In the classic fairy tale, "The Emperor's New Clothes,"
Hans Christian Andersen uses the eyes of a child to challenge conventional wisdom
and help others to see more clearly. In similar fashion, researchers at the
University of Illinois have now revealed the naked truth about a classic bell-shaped
curve used to describe the motion of a liquid as it diffuses through another
Steve Granick, Founder Professor of Engineering, has led colleagues in rethinking Brownian motion. Photo by L. Brian Stauffer
"The new findings raise fundamental questions concerning the statistical
nature of the diffusion process," says Steve Granick, Founder Professor
of Engineering, and professor of materials science and engineering, of chemistry,
of chemical and biomolecular engineering, and of physics at the U. of I.
Diffusion is critical to processes such as drug delivery, water purification,
and the normal operation of living cells. Key to the diffusion process is the
manner in which the motion of one molecule affects the motion of another.
"In high school science classes, students are often assigned the task
of using a microscope to watch a particle of dust sitting in a drop of water,"
Granick said. "The dust particle seems alive, moving back and forth, never
in the same way. The motion of the dust particle is caused by the random ‘kicks'
of surrounding water molecules."
Called "Brownian motion" (after botanist Robert Brown, who noticed
it in 1828), this phenomenon of fluids was described by Albert Einstein in 1905,
when he published his statistical molecular theory of liquids.
According to Einstein, if the motions of many particles were watched, and the
distance each moved in a certain time were recorded, the distribution would
resemble the familiar Gaussian, bell-shaped curve used to assign grades in a
Einstein had it right – almost.
"Like Einstein, we used to think we could describe Brownian motion with
a standard bell-shaped curve," Granick said. "But now, with the
ability to measure very small distances much more precisely than was possible
100 years ago, we have found that we can have extremes much farther than previously
In a paper to be published in the Proceedings of the National Academy of Sciences
Online Early Edition next week, the U. of I. researchers show that Einstein's
explanation, commonly cited in textbooks, fails in certain important cases.
The experiments were conducted by precisely tracking the motion of 100-nanometer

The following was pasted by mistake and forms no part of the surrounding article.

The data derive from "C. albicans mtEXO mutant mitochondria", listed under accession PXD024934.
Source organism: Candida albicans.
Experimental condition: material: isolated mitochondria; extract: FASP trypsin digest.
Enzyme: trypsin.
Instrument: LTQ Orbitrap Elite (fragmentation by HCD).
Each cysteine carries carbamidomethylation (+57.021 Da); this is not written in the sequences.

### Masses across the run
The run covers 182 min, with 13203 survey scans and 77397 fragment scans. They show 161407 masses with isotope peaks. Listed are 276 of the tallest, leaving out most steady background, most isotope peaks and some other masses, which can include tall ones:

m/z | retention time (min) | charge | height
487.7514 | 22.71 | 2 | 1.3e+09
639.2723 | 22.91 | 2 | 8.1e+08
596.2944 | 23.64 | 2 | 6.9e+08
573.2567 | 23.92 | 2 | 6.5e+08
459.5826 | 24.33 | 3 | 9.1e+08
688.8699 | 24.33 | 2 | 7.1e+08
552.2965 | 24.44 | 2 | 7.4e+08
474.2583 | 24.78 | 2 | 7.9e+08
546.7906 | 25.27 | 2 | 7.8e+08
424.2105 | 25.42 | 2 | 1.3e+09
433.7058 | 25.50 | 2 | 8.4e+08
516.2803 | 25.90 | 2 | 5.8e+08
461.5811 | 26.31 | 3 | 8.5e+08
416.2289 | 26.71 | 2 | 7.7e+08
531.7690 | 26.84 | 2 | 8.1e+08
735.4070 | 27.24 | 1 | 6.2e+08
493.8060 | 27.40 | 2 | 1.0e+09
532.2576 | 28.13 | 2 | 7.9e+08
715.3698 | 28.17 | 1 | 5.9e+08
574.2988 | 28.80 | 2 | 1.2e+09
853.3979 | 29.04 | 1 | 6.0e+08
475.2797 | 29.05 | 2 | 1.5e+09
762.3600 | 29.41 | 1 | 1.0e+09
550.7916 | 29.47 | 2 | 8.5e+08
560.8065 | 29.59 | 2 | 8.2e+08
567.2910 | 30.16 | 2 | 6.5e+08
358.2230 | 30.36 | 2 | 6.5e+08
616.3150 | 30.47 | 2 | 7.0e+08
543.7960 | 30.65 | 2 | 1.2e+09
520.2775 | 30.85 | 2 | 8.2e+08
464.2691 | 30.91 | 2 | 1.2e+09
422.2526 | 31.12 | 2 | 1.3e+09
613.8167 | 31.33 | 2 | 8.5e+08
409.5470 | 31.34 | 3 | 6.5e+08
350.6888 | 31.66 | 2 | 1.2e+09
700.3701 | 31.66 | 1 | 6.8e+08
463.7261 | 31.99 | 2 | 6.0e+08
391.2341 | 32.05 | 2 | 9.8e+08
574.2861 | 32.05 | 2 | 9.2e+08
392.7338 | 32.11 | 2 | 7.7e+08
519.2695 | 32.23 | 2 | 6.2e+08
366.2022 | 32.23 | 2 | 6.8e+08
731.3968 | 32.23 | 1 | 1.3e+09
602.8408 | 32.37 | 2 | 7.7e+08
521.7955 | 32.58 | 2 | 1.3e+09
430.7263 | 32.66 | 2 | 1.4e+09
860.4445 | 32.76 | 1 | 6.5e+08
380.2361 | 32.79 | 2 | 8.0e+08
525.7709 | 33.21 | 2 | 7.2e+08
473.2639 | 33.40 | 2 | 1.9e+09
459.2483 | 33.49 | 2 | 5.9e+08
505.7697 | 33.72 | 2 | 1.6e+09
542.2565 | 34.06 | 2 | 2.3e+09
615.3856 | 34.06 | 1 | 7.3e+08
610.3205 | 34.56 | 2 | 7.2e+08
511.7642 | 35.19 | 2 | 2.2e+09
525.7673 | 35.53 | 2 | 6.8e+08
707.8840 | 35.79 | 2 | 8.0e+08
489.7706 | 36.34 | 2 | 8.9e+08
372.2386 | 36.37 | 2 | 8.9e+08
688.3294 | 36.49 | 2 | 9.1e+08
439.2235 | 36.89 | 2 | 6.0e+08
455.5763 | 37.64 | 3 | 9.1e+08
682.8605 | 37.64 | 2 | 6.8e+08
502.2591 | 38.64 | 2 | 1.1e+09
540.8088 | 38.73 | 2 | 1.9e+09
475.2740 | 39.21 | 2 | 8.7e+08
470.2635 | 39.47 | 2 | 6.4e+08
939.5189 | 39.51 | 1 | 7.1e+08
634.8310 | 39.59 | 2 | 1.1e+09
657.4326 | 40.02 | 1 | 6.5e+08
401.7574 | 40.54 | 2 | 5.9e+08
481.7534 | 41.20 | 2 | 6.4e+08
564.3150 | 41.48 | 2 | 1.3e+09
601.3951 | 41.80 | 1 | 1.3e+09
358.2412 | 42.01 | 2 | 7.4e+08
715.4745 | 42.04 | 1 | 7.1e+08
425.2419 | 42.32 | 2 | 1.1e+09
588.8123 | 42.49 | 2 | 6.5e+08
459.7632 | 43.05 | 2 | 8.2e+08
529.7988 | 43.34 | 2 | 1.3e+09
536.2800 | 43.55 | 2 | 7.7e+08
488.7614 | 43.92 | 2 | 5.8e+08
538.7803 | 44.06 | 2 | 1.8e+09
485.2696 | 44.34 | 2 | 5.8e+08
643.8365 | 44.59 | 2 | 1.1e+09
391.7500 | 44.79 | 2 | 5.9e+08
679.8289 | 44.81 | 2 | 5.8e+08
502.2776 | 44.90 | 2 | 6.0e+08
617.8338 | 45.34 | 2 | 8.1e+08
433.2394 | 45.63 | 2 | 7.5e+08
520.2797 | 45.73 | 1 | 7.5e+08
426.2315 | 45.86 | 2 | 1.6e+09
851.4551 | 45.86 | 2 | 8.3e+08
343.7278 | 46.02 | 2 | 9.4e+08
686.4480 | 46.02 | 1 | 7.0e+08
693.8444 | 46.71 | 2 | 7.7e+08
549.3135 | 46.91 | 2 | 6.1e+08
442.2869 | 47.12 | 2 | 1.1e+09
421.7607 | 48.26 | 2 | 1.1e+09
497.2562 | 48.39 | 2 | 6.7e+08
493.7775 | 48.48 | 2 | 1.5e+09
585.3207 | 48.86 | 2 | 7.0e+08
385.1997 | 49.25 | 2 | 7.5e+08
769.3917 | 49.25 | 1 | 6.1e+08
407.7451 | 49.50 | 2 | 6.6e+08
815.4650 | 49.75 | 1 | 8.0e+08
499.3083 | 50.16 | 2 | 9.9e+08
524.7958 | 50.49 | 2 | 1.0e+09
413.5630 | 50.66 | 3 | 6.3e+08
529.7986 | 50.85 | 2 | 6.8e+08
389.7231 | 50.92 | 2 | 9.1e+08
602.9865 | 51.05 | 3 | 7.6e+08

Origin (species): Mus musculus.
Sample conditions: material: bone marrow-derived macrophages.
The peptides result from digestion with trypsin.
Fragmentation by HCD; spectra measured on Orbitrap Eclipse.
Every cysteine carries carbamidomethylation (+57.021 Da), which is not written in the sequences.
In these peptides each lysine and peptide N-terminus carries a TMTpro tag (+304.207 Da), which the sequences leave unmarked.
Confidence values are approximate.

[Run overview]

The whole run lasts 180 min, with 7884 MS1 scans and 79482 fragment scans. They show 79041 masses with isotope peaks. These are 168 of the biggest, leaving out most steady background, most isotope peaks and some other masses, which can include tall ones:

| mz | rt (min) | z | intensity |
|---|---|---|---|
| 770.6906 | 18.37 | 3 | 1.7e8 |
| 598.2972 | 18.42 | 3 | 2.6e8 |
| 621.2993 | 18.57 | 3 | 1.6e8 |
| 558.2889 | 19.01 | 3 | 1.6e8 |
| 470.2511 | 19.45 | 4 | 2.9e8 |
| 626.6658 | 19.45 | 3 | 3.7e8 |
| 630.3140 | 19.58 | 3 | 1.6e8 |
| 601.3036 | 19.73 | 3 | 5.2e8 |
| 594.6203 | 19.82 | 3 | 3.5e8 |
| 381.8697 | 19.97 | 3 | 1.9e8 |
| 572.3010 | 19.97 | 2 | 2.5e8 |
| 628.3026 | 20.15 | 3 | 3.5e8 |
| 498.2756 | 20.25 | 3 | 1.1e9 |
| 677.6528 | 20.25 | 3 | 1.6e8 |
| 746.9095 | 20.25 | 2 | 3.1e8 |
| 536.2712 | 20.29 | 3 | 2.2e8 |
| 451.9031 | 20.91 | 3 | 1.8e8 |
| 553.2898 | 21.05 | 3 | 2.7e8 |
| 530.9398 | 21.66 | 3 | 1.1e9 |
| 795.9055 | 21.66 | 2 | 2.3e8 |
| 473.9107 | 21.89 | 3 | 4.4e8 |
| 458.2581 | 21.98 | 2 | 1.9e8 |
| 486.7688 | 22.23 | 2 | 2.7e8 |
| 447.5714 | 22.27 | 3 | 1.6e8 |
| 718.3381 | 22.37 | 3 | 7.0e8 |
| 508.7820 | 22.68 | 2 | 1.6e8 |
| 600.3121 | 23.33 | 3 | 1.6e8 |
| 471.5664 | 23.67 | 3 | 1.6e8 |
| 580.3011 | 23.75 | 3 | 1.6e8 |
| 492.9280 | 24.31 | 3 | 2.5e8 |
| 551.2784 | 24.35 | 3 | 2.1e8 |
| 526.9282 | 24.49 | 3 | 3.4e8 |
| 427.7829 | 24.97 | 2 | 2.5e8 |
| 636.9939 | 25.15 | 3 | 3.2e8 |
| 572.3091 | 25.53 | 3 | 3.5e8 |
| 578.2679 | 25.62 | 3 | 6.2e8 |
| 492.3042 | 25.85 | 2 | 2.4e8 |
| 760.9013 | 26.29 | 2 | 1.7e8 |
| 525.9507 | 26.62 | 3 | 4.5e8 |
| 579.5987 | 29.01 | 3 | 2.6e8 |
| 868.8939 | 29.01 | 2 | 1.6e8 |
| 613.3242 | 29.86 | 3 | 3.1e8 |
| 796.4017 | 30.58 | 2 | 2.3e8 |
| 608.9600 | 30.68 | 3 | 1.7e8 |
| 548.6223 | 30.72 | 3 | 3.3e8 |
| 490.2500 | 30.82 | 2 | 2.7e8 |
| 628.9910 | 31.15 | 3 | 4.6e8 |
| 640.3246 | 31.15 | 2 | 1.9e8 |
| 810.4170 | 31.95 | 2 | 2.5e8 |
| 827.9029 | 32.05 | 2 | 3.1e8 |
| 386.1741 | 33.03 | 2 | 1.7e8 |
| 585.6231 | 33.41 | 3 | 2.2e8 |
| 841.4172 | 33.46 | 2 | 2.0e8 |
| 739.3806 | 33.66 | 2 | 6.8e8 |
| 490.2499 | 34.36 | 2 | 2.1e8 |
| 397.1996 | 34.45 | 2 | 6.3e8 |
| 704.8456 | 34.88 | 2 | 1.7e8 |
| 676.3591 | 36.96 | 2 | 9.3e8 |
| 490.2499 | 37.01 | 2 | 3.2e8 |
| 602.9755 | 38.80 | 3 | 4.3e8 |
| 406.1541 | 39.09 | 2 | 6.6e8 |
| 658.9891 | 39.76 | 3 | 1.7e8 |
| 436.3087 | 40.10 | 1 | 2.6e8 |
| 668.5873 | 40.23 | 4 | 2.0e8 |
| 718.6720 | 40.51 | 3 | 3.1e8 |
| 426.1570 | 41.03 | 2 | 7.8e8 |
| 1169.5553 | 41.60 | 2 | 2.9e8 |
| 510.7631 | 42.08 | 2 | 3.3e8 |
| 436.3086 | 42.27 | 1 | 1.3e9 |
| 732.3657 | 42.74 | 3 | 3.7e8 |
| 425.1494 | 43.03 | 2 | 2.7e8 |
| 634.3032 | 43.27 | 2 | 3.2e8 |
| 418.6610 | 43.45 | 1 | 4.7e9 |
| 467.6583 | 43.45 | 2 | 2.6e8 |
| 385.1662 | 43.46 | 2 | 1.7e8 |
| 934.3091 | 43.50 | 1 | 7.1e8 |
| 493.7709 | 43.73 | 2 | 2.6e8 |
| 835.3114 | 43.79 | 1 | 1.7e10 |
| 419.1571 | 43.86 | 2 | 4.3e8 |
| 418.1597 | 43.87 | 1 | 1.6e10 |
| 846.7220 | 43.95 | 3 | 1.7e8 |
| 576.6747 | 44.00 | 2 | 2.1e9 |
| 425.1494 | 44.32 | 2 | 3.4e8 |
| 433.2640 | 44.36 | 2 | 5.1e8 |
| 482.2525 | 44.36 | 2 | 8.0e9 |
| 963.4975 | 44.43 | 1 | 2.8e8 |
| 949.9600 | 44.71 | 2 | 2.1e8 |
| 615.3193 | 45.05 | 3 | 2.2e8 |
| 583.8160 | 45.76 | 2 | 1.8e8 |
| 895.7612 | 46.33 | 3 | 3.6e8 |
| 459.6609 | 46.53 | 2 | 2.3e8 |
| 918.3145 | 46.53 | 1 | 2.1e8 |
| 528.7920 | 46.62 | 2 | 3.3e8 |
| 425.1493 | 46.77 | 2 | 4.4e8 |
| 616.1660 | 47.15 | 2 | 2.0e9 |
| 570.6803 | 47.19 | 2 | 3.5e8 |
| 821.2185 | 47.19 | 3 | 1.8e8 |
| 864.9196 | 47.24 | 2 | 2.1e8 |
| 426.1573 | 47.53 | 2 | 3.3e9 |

colloidal beads using fluorescence microscopy.
In one series of experiments, the researchers watched as the beads moved up
and down tiny tubes of lipid molecules by Brownian motion. In a second series
of experiments, the researchers watched as the beads diffused through a porous
membrane of entangled macromolecule filaments, again by Brownian motion.
In both sets of experiments, there were many features in full agreement with
Einstein and the bell-shaped curve; but there were also features in significant
disagreement. In those cases, the beads moved much farther than the common curve
could predict. In those extreme displacements, diffusion behavior was not Gaussian,
the researchers report. The behavior was exponential.
"These large displacements happen less often, but when they do occur,
they are much bigger than we previously thought possible," Granick said.
The new findings "change the rules of the diffusion game," Granick
said. "Like the emperor's new clothes, now that we know the bell-shaped
curve isn't always the right way to think about a particular problem,
process, or operation, we can begin to design around it, and maybe take advantage
of it. And, we can correct the textbooks."
Granick is affiliated with the university's Beckman Institute, the department
of bioengineering, and the Frederick Seitz Materials Research Laboratory.
With Granick, co-authors of the paper are graduate research assistant and lead
author Bo Wang, graduate research assistant Stephen M. Anthony and research
scientist Sung Chul Bae.